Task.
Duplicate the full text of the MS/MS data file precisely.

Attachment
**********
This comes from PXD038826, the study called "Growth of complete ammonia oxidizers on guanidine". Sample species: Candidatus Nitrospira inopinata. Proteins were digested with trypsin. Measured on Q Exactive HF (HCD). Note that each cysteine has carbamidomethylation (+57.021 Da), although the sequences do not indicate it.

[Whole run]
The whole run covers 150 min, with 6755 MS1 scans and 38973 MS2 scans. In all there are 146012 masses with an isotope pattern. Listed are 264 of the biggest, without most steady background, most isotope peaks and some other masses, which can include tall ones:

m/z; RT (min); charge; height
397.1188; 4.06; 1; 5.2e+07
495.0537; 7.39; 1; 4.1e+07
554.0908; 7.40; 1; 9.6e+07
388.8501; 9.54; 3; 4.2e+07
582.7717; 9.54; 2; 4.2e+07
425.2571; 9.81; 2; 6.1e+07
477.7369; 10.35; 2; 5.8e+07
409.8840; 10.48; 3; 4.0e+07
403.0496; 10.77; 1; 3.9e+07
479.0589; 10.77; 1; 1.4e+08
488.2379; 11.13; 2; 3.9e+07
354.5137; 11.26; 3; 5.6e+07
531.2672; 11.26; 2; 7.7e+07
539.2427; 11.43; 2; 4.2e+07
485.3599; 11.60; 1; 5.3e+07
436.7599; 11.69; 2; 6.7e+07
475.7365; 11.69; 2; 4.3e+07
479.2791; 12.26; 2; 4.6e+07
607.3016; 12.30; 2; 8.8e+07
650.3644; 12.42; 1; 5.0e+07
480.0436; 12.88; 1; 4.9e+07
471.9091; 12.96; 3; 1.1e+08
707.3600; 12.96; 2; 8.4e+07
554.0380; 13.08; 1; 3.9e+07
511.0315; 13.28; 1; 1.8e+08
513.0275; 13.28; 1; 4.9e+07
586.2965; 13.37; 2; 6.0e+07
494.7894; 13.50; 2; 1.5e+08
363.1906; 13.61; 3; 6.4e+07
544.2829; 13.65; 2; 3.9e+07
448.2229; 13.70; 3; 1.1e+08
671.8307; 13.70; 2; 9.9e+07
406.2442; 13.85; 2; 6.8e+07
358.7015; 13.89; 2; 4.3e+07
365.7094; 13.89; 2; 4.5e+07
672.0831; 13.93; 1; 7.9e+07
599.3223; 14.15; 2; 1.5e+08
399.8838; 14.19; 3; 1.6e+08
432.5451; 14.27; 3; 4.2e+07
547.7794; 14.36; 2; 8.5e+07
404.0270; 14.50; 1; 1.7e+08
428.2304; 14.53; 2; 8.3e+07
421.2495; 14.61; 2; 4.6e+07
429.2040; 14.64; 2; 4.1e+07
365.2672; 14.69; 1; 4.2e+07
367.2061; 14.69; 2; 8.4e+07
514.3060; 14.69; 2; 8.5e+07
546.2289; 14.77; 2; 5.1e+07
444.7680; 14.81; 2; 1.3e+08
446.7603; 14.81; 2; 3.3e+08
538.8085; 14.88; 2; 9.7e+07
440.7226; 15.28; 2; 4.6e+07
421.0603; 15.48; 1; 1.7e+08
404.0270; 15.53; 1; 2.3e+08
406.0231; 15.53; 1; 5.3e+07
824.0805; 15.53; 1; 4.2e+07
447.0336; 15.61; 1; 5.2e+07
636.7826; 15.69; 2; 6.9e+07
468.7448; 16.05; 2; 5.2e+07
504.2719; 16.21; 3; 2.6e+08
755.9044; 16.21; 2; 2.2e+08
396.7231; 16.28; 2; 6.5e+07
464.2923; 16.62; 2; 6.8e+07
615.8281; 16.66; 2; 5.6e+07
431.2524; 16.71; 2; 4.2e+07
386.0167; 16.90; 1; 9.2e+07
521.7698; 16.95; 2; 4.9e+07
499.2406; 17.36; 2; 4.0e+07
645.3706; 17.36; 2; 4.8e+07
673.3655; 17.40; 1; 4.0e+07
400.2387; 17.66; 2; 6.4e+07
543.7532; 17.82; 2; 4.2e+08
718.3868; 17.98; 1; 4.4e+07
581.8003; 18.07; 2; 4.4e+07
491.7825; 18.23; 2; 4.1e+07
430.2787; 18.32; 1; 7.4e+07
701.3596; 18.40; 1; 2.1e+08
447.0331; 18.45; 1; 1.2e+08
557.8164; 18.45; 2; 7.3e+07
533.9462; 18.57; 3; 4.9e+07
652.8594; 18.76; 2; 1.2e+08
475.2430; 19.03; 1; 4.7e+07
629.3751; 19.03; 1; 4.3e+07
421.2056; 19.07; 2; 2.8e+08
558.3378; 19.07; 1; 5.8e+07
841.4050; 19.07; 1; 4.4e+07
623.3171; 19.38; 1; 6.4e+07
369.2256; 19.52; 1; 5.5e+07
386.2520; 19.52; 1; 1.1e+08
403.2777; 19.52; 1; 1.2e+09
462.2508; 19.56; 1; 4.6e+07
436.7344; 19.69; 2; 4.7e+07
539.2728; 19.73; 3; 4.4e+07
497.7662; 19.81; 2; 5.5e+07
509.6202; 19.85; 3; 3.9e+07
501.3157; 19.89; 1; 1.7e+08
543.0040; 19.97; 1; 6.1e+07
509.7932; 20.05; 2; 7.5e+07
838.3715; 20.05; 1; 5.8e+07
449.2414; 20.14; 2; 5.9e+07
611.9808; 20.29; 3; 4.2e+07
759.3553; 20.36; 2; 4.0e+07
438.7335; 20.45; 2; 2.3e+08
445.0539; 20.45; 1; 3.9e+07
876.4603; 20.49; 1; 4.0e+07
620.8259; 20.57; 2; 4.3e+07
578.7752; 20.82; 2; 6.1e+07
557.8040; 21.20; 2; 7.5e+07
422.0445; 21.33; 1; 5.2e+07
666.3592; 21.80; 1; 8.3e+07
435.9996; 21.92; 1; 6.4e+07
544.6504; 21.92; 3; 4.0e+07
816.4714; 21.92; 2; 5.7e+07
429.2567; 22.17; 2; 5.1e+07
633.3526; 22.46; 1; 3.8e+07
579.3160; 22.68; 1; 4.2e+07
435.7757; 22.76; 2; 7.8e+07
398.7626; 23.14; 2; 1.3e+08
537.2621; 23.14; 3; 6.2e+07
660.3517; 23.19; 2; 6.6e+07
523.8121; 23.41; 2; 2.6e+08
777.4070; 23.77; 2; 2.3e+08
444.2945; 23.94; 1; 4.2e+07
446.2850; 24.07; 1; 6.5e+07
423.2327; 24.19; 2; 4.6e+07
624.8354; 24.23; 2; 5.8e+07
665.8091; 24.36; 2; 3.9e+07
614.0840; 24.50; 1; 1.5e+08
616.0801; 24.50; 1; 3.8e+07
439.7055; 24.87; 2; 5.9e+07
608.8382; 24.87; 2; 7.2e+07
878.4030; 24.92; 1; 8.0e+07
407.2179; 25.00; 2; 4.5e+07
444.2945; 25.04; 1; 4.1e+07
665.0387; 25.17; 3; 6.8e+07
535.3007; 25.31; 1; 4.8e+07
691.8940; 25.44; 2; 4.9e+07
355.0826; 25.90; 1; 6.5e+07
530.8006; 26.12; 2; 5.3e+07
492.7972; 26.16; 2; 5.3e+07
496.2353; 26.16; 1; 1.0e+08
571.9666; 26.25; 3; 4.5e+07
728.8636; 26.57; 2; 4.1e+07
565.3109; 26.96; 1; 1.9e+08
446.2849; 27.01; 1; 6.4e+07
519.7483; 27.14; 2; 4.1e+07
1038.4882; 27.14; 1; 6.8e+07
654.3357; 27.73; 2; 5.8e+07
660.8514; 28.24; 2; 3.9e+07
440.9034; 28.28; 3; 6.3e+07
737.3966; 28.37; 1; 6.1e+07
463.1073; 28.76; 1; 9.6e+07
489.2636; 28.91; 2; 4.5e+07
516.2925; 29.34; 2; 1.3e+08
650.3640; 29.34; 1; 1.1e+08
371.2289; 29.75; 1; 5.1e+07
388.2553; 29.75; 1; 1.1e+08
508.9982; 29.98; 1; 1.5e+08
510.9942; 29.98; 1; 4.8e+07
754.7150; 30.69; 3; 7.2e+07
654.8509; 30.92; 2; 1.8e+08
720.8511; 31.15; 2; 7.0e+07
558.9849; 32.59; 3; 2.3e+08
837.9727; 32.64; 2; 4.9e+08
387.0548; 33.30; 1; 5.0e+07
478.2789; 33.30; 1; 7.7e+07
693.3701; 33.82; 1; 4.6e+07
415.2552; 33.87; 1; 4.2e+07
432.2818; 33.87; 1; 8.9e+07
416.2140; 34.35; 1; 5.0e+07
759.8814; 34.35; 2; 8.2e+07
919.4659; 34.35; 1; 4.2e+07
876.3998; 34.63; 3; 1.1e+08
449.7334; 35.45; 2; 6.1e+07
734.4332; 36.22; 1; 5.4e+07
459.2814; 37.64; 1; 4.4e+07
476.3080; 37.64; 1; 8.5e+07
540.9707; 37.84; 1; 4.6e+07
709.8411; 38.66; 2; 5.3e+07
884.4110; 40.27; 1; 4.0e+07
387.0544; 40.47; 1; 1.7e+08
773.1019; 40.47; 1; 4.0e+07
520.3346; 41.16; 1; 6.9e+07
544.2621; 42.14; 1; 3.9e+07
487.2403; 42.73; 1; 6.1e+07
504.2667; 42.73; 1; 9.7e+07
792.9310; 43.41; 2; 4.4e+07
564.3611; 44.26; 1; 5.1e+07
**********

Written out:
This comes from PXD038826, the study called "Growth of complete ammonia oxidizers on guanidine". Sample species: Candidatus Nitrospira inopinata. Proteins were digested with trypsin. Measured on Q Exactive HF (HCD). Note that each cysteine has carbamidomethylation (+57.021 Da), although the sequences do not indicate it.

[Whole run]
The whole run covers 150 min, with 6755 MS1 scans and 38973 MS2 scans. In all there are 146012 masses with an isotope pattern. Listed are 264 of the biggest, without most steady background, most isotope peaks and some other masses, which can include tall ones:

m/z; RT (min); charge; height
397.1188; 4.06; 1; 5.2e+07
495.0537; 7.39; 1; 4.1e+07
554.0908; 7.40; 1; 9.6e+07
388.8501; 9.54; 3; 4.2e+07
582.7717; 9.54; 2; 4.2e+07
425.2571; 9.81; 2; 6.1e+07
477.7369; 10.35; 2; 5.8e+07
409.8840; 10.48; 3; 4.0e+07
403.0496; 10.77; 1; 3.9e+07
479.0589; 10.77; 1; 1.4e+08
488.2379; 11.13; 2; 3.9e+07
354.5137; 11.26; 3; 5.6e+07
531.2672; 11.26; 2; 7.7e+07
539.2427; 11.43; 2; 4.2e+07
485.3599; 11.60; 1; 5.3e+07
436.7599; 11.69; 2; 6.7e+07
475.7365; 11.69; 2; 4.3e+07
479.2791; 12.26; 2; 4.6e+07
607.3016; 12.30; 2; 8.8e+07
650.3644; 12.42; 1; 5.0e+07
480.0436; 12.88; 1; 4.9e+07
471.9091; 12.96; 3; 1.1e+08
707.3600; 12.96; 2; 8.4e+07
554.0380; 13.08; 1; 3.9e+07
511.0315; 13.28; 1; 1.8e+08
513.0275; 13.28; 1; 4.9e+07
586.2965; 13.37; 2; 6.0e+07
494.7894; 13.50; 2; 1.5e+08
363.1906; 13.61; 3; 6.4e+07
544.2829; 13.65; 2; 3.9e+07
448.2229; 13.70; 3; 1.1e+08
671.8307; 13.70; 2; 9.9e+07
406.2442; 13.85; 2; 6.8e+07
358.7015; 13.89; 2; 4.3e+07
365.7094; 13.89; 2; 4.5e+07
672.0831; 13.93; 1; 7.9e+07
599.3223; 14.15; 2; 1.5e+08
399.8838; 14.19; 3; 1.6e+08
432.5451; 14.27; 3; 4.2e+07
547.7794; 14.36; 2; 8.5e+07
404.0270; 14.50; 1; 1.7e+08
428.2304; 14.53; 2; 8.3e+07
421.2495; 14.61; 2; 4.6e+07
429.2040; 14.64; 2; 4.1e+07
365.2672; 14.69; 1; 4.2e+07
367.2061; 14.69; 2; 8.4e+07
514.3060; 14.69; 2; 8.5e+07
546.2289; 14.77; 2; 5.1e+07
444.7680; 14.81; 2; 1.3e+08
446.7603; 14.81; 2; 3.3e+08
538.8085; 14.88; 2; 9.7e+07
440.7226; 15.28; 2; 4.6e+07
421.0603; 15.48; 1; 1.7e+08
404.0270; 15.53; 1; 2.3e+08
406.0231; 15.53; 1; 5.3e+07
824.0805; 15.53; 1; 4.2e+07
447.0336; 15.61; 1; 5.2e+07
636.7826; 15.69; 2; 6.9e+07
468.7448; 16.05; 2; 5.2e+07
504.2719; 16.21; 3; 2.6e+08
755.9044; 16.21; 2; 2.2e+08
396.7231; 16.28; 2; 6.5e+07
464.2923; 16.62; 2; 6.8e+07
615.8281; 16.66; 2; 5.6e+07
431.2524; 16.71; 2; 4.2e+07
386.0167; 16.90; 1; 9.2e+07
521.7698; 16.95; 2; 4.9e+07
499.2406; 17.36; 2; 4.0e+07
645.3706; 17.36; 2; 4.8e+07
673.3655; 17.40; 1; 4.0e+07
400.2387; 17.66; 2; 6.4e+07
543.7532; 17.82; 2; 4.2e+08
718.3868; 17.98; 1; 4.4e+07
581.8003; 18.07; 2; 4.4e+07
491.7825; 18.23; 2; 4.1e+07
430.2787; 18.32; 1; 7.4e+07
701.3596; 18.40; 1; 2.1e+08
447.0331; 18.45; 1; 1.2e+08
557.8164; 18.45; 2; 7.3e+07
533.9462; 18.57; 3; 4.9e+07
652.8594; 18.76; 2; 1.2e+08
475.2430; 19.03; 1; 4.7e+07
629.3751; 19.03; 1; 4.3e+07
421.2056; 19.07; 2; 2.8e+08
558.3378; 19.07; 1; 5.8e+07
841.4050; 19.07; 1; 4.4e+07
623.3171; 19.38; 1; 6.4e+07
369.2256; 19.52; 1; 5.5e+07
386.2520; 19.52; 1; 1.1e+08
403.2777; 19.52; 1; 1.2e+09
462.2508; 19.56; 1; 4.6e+07
436.7344; 19.69; 2; 4.7e+07
539.2728; 19.73; 3; 4.4e+07
497.7662; 19.81; 2; 5.5e+07
509.6202; 19.85; 3; 3.9e+07
501.3157; 19.89; 1; 1.7e+08
543.0040; 19.97; 1; 6.1e+07
509.7932; 20.05; 2; 7.5e+07
838.3715; 20.05; 1; 5.8e+07
449.2414; 20.14; 2; 5.9e+07
611.9808; 20.29; 3; 4.2e+07
759.3553; 20.36; 2; 4.0e+07
438.7335; 20.45; 2; 2.3e+08
445.0539; 20.45; 1; 3.9e+07
876.4603; 20.49; 1; 4.0e+07
620.8259; 20.57; 2; 4.3e+07
578.7752; 20.82; 2; 6.1e+07
557.8040; 21.20; 2; 7.5e+07
422.0445; 21.33; 1; 5.2e+07
666.3592; 21.80; 1; 8.3e+07
435.9996; 21.92; 1; 6.4e+07
544.6504; 21.92; 3; 4.0e+07
816.4714; 21.92; 2; 5.7e+07
429.2567; 22.17; 2; 5.1e+07
633.3526; 22.46; 1; 3.8e+07
579.3160; 22.68; 1; 4.2e+07
435.7757; 22.76; 2; 7.8e+07
398.7626; 23.14; 2; 1.3e+08
537.2621; 23.14; 3; 6.2e+07
660.3517; 23.19; 2; 6.6e+07
523.8121; 23.41; 2; 2.6e+08
777.4070; 23.77; 2; 2.3e+08
444.2945; 23.94; 1; 4.2e+07
446.2850; 24.07; 1; 6.5e+07
423.2327; 24.19; 2; 4.6e+07
624.8354; 24.23; 2; 5.8e+07
665.8091; 24.36; 2; 3.9e+07
614.0840; 24.50; 1; 1.5e+08
616.0801; 24.50; 1; 3.8e+07
439.7055; 24.87; 2; 5.9e+07
608.8382; 24.87; 2; 7.2e+07
878.4030; 24.92; 1; 8.0e+07
407.2179; 25.00; 2; 4.5e+07
444.2945; 25.04; 1; 4.1e+07
665.0387; 25.17; 3; 6.8e+07
535.3007; 25.31; 1; 4.8e+07
691.8940; 25.44; 2; 4.9e+07
355.0826; 25.90; 1; 6.5e+07
530.8006; 26.12; 2; 5.3e+07
492.7972; 26.16; 2; 5.3e+07
496.2353; 26.16; 1; 1.0e+08
571.9666; 26.25; 3; 4.5e+07
728.8636; 26.57; 2; 4.1e+07
565.3109; 26.96; 1; 1.9e+08
446.2849; 27.01; 1; 6.4e+07
519.7483; 27.14; 2; 4.1e+07
1038.4882; 27.14; 1; 6.8e+07
654.3357; 27.73; 2; 5.8e+07
660.8514; 28.24; 2; 3.9e+07
440.9034; 28.28; 3; 6.3e+07
737.3966; 28.37; 1; 6.1e+07
463.1073; 28.76; 1; 9.6e+07
489.2636; 28.91; 2; 4.5e+07
516.2925; 29.34; 2; 1.3e+08
650.3640; 29.34; 1; 1.1e+08
371.2289; 29.75; 1; 5.1e+07
388.2553; 29.75; 1; 1.1e+08
508.9982; 29.98; 1; 1.5e+08
510.9942; 29.98; 1; 4.8e+07
754.7150; 30.69; 3; 7.2e+07
654.8509; 30.92; 2; 1.8e+08
720.8511; 31.15; 2; 7.0e+07
558.9849; 32.59; 3; 2.3e+08
837.9727; 32.64; 2; 4.9e+08
387.0548; 33.30; 1; 5.0e+07
478.2789; 33.30; 1; 7.7e+07
693.3701; 33.82; 1; 4.6e+07
415.2552; 33.87; 1; 4.2e+07
432.2818; 33.87; 1; 8.9e+07
416.2140; 34.35; 1; 5.0e+07
759.8814; 34.35; 2; 8.2e+07
919.4659; 34.35; 1; 4.2e+07
876.3998; 34.63; 3; 1.1e+08
449.7334; 35.45; 2; 6.1e+07
734.4332; 36.22; 1; 5.4e+07
459.2814; 37.64; 1; 4.4e+07
476.3080; 37.64; 1; 8.5e+07
540.9707; 37.84; 1; 4.6e+07
709.8411; 38.66; 2; 5.3e+07
884.4110; 40.27; 1; 4.0e+07
387.0544; 40.47; 1; 1.7e+08
773.1019; 40.47; 1; 4.0e+07
520.3346; 41.16; 1; 6.9e+07
544.2621; 42.14; 1; 3.9e+07
487.2403; 42.73; 1; 6.1e+07
504.2667; 42.73; 1; 9.7e+07
792.9310; 43.41; 2; 4.4e+07
564.3611; 44.26; 1; 5.1e+07